The FDIC said that a test of Frontier's portfolio in the April 2008 exam found that the risks of the current asset and liability concentrations would be detrimental to the bank at its current capital levels.

One problem with the strategy of using short-term funding to invest in long-term CMOs is that a rate increase would reprice the funding faster than the assets, which would then lose market value because CMOs would be paying below-market rates and the repayment rate for the mortgages would slow. The bank would be forced to dig into capital, the FDIC said.

In its complaint, the agency said that a 200-basis-point jump in interest rates would cause the weighted average life of the portfolio to extend to 11.28 years, from 3.33 years, and that such a jump would cause the portfolio to drop in value by $82 million — or more than one-and-a-half-times Frontier's Tier 1 capital.

But McKean told American Banker that the FDIC is assuming "a parallel shift in interest rates, meaning all rates on the yield curve, from the Fed rate for overnight funds to the 30-year Treasury rate, simultaneously jumping 2% overnight and staying precisely at that level for 11.28 years.

"Expert testimony in court stated that this scenario has never happened," he wrote.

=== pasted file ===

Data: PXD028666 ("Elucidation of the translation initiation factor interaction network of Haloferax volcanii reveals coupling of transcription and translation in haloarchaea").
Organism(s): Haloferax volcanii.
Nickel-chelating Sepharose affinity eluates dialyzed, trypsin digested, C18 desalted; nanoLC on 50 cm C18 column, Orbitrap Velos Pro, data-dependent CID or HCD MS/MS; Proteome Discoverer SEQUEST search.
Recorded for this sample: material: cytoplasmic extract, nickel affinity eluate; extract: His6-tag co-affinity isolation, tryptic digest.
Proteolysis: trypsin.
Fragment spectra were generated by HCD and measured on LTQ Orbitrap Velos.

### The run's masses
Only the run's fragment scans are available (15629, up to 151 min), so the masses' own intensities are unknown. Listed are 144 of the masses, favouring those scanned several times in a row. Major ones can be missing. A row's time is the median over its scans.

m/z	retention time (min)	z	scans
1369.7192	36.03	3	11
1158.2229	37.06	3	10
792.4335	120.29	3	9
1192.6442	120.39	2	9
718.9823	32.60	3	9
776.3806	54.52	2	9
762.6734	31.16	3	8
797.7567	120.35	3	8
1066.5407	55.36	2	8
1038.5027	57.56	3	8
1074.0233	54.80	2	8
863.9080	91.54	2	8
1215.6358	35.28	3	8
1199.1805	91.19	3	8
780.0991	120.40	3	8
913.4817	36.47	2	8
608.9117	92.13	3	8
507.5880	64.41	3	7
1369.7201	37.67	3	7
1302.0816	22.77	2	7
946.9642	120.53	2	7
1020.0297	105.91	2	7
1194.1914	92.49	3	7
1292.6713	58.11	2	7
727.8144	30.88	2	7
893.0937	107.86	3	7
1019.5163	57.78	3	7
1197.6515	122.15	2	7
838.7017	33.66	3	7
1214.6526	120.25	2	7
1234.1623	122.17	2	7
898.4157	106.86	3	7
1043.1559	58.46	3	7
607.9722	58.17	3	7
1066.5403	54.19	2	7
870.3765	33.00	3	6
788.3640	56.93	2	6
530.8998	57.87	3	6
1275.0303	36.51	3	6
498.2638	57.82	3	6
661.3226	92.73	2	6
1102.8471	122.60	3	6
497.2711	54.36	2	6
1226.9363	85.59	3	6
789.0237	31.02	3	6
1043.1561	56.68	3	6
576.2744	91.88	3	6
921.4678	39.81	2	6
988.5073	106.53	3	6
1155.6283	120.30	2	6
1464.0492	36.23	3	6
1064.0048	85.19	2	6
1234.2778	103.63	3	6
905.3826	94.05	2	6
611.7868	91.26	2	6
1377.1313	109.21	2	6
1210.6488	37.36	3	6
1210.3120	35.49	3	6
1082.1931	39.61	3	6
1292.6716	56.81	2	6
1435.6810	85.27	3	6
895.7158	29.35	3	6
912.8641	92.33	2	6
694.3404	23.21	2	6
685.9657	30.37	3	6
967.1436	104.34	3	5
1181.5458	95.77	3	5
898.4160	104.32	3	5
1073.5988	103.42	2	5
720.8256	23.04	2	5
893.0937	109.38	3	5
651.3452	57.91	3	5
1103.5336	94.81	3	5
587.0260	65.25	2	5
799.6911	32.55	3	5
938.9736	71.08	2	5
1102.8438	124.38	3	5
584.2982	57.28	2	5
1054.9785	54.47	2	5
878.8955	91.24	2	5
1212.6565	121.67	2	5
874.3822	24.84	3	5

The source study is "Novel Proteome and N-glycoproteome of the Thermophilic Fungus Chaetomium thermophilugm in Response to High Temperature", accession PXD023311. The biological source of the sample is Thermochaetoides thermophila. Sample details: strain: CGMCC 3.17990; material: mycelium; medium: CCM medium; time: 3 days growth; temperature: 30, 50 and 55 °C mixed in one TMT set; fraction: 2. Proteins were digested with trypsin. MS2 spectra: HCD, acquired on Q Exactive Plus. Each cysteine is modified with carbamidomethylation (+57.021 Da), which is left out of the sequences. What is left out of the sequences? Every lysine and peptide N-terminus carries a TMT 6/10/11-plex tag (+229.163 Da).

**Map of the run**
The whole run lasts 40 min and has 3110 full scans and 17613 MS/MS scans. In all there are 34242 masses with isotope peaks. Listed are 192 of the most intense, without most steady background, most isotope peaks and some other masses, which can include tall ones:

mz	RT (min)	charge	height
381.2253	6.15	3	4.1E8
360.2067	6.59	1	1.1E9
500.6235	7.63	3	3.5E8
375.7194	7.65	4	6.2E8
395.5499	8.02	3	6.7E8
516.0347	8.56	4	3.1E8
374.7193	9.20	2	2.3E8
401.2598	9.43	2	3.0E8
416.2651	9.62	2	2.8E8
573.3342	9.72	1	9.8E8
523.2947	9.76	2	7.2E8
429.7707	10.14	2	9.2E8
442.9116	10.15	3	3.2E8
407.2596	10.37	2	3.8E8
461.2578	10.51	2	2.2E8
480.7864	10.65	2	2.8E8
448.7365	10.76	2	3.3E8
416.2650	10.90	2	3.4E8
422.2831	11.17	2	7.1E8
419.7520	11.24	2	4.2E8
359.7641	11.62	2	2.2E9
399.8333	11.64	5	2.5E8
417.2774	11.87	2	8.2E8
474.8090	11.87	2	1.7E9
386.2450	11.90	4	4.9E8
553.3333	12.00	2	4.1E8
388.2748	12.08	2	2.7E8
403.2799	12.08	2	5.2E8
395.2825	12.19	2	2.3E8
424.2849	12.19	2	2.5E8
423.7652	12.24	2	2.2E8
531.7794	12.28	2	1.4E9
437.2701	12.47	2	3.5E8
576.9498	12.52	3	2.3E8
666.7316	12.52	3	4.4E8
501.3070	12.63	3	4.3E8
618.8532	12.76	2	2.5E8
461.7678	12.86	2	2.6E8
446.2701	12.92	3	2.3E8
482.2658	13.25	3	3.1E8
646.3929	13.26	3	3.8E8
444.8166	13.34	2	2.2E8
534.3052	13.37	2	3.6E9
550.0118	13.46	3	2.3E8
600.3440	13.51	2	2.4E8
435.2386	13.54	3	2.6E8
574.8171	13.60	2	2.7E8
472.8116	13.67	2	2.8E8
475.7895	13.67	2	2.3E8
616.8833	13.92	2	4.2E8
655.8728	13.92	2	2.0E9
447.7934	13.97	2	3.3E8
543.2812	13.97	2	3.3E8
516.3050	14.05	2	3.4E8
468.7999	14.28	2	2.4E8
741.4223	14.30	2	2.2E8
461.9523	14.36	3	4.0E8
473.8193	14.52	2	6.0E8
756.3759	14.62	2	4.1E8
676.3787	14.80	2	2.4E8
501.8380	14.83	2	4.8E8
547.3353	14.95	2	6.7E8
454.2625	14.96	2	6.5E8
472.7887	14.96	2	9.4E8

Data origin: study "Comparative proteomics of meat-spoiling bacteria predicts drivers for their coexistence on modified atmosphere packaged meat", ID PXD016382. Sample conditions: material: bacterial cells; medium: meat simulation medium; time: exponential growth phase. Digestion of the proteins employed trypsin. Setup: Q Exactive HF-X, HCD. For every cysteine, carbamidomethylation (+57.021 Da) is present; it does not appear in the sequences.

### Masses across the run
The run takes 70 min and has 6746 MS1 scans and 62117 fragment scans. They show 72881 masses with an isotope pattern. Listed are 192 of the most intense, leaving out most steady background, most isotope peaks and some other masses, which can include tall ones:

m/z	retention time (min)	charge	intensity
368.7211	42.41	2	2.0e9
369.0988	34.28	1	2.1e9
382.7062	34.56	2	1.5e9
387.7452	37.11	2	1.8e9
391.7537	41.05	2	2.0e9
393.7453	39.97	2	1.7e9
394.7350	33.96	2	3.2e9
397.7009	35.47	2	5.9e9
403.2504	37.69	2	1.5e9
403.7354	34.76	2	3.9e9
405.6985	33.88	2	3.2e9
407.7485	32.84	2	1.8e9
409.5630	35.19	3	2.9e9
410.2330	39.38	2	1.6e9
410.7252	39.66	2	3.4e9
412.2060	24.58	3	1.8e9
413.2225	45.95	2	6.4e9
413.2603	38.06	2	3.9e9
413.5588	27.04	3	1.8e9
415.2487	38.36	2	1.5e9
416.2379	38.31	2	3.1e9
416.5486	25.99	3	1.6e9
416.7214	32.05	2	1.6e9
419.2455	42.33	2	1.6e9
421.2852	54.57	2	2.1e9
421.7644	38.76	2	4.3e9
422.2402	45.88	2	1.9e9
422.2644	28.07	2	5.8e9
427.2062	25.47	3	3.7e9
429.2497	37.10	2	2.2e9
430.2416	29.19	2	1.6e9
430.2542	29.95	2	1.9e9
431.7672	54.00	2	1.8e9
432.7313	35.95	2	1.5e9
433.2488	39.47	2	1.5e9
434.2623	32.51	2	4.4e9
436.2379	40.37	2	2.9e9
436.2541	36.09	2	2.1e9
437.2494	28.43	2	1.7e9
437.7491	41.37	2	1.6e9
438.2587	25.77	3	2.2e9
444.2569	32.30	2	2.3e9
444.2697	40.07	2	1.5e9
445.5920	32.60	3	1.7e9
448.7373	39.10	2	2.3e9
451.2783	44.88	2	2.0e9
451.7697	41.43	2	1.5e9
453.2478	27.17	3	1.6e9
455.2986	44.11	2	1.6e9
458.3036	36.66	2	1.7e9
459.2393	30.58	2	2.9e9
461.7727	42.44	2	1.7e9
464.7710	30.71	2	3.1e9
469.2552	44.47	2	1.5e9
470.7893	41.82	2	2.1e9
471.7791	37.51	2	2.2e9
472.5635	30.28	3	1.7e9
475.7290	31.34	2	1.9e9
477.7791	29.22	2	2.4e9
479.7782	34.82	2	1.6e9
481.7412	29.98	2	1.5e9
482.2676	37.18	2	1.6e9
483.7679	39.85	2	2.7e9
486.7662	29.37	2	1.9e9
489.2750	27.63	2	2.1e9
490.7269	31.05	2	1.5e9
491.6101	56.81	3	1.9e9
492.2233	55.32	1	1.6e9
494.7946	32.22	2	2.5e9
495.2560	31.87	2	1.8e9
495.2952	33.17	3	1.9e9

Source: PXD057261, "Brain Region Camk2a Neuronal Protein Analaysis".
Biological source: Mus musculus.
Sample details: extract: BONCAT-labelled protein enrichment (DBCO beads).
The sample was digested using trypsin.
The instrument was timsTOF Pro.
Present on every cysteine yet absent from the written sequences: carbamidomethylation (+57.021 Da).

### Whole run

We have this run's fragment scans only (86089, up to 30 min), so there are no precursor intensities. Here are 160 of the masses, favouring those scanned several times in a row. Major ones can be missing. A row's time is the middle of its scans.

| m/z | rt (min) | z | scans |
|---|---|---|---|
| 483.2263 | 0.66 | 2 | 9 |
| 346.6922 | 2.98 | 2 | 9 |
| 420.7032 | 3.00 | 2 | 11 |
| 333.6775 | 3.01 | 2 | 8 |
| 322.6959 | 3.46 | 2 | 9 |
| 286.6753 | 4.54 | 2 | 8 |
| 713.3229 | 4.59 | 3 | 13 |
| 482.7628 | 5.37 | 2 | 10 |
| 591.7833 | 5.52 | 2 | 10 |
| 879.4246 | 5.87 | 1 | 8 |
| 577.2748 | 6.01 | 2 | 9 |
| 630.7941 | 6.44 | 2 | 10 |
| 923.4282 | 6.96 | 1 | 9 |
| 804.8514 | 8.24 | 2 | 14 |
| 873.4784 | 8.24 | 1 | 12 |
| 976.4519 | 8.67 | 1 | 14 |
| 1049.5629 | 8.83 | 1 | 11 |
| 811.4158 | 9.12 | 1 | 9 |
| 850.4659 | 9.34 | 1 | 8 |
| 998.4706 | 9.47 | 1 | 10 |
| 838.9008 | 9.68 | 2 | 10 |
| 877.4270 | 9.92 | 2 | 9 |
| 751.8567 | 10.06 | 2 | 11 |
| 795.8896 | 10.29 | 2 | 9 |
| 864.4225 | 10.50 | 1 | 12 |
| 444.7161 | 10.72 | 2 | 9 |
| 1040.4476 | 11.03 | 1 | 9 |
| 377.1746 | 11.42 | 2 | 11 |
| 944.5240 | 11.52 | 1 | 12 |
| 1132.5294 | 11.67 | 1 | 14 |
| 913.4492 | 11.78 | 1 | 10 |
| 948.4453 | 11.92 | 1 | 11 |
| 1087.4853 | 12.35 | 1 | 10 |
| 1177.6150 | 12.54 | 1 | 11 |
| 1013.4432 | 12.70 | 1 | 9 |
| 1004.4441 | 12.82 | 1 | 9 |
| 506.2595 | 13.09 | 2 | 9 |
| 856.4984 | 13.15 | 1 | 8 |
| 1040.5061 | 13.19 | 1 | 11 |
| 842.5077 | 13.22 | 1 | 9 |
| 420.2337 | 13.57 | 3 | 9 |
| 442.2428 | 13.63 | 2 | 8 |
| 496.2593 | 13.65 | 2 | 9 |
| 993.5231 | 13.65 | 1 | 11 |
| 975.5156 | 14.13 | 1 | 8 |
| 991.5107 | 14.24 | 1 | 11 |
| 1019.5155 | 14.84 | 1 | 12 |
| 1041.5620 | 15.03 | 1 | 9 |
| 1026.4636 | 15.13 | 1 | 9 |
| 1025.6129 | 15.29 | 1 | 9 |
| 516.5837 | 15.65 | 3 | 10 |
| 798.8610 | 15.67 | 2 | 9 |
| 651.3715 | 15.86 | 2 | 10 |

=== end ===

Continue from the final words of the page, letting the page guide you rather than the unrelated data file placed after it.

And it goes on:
Frontier has outperformed peers since it adopted the CMO strategy in 2002, earning $7.6 million in the first quarter, for a return on equity of 44% and a return on assets of 4.18%. By comparison, Oklahoma banks with $500 million to $1 billion of assets returned 1.23% on assets in the quarter, and the national average for banks of that size was 0.32%. The average return on equity in Oklahoma was 11.64%, and the national average was 3.36%.

Frontier is heavily concentrated in collateralized mortgage obligations, with roughly 71% of its total assets in the securities.

By comparison, the average portfolio allocation for banks in Oklahoma with $500 million to $1 billion of assets at March 31 was 21%, and peers nationally allocated 17.4% of their portfolios to securities, according to FDIC data.

Further separating Frontier's model from a typical bank's is that the bulk of its core deposits belong to two people, McKean and John Stuemky, a director. For other funding, the bank relies heavily on Federal Home Loan bank advances, federal funds, brokered deposits and large certificates of deposit.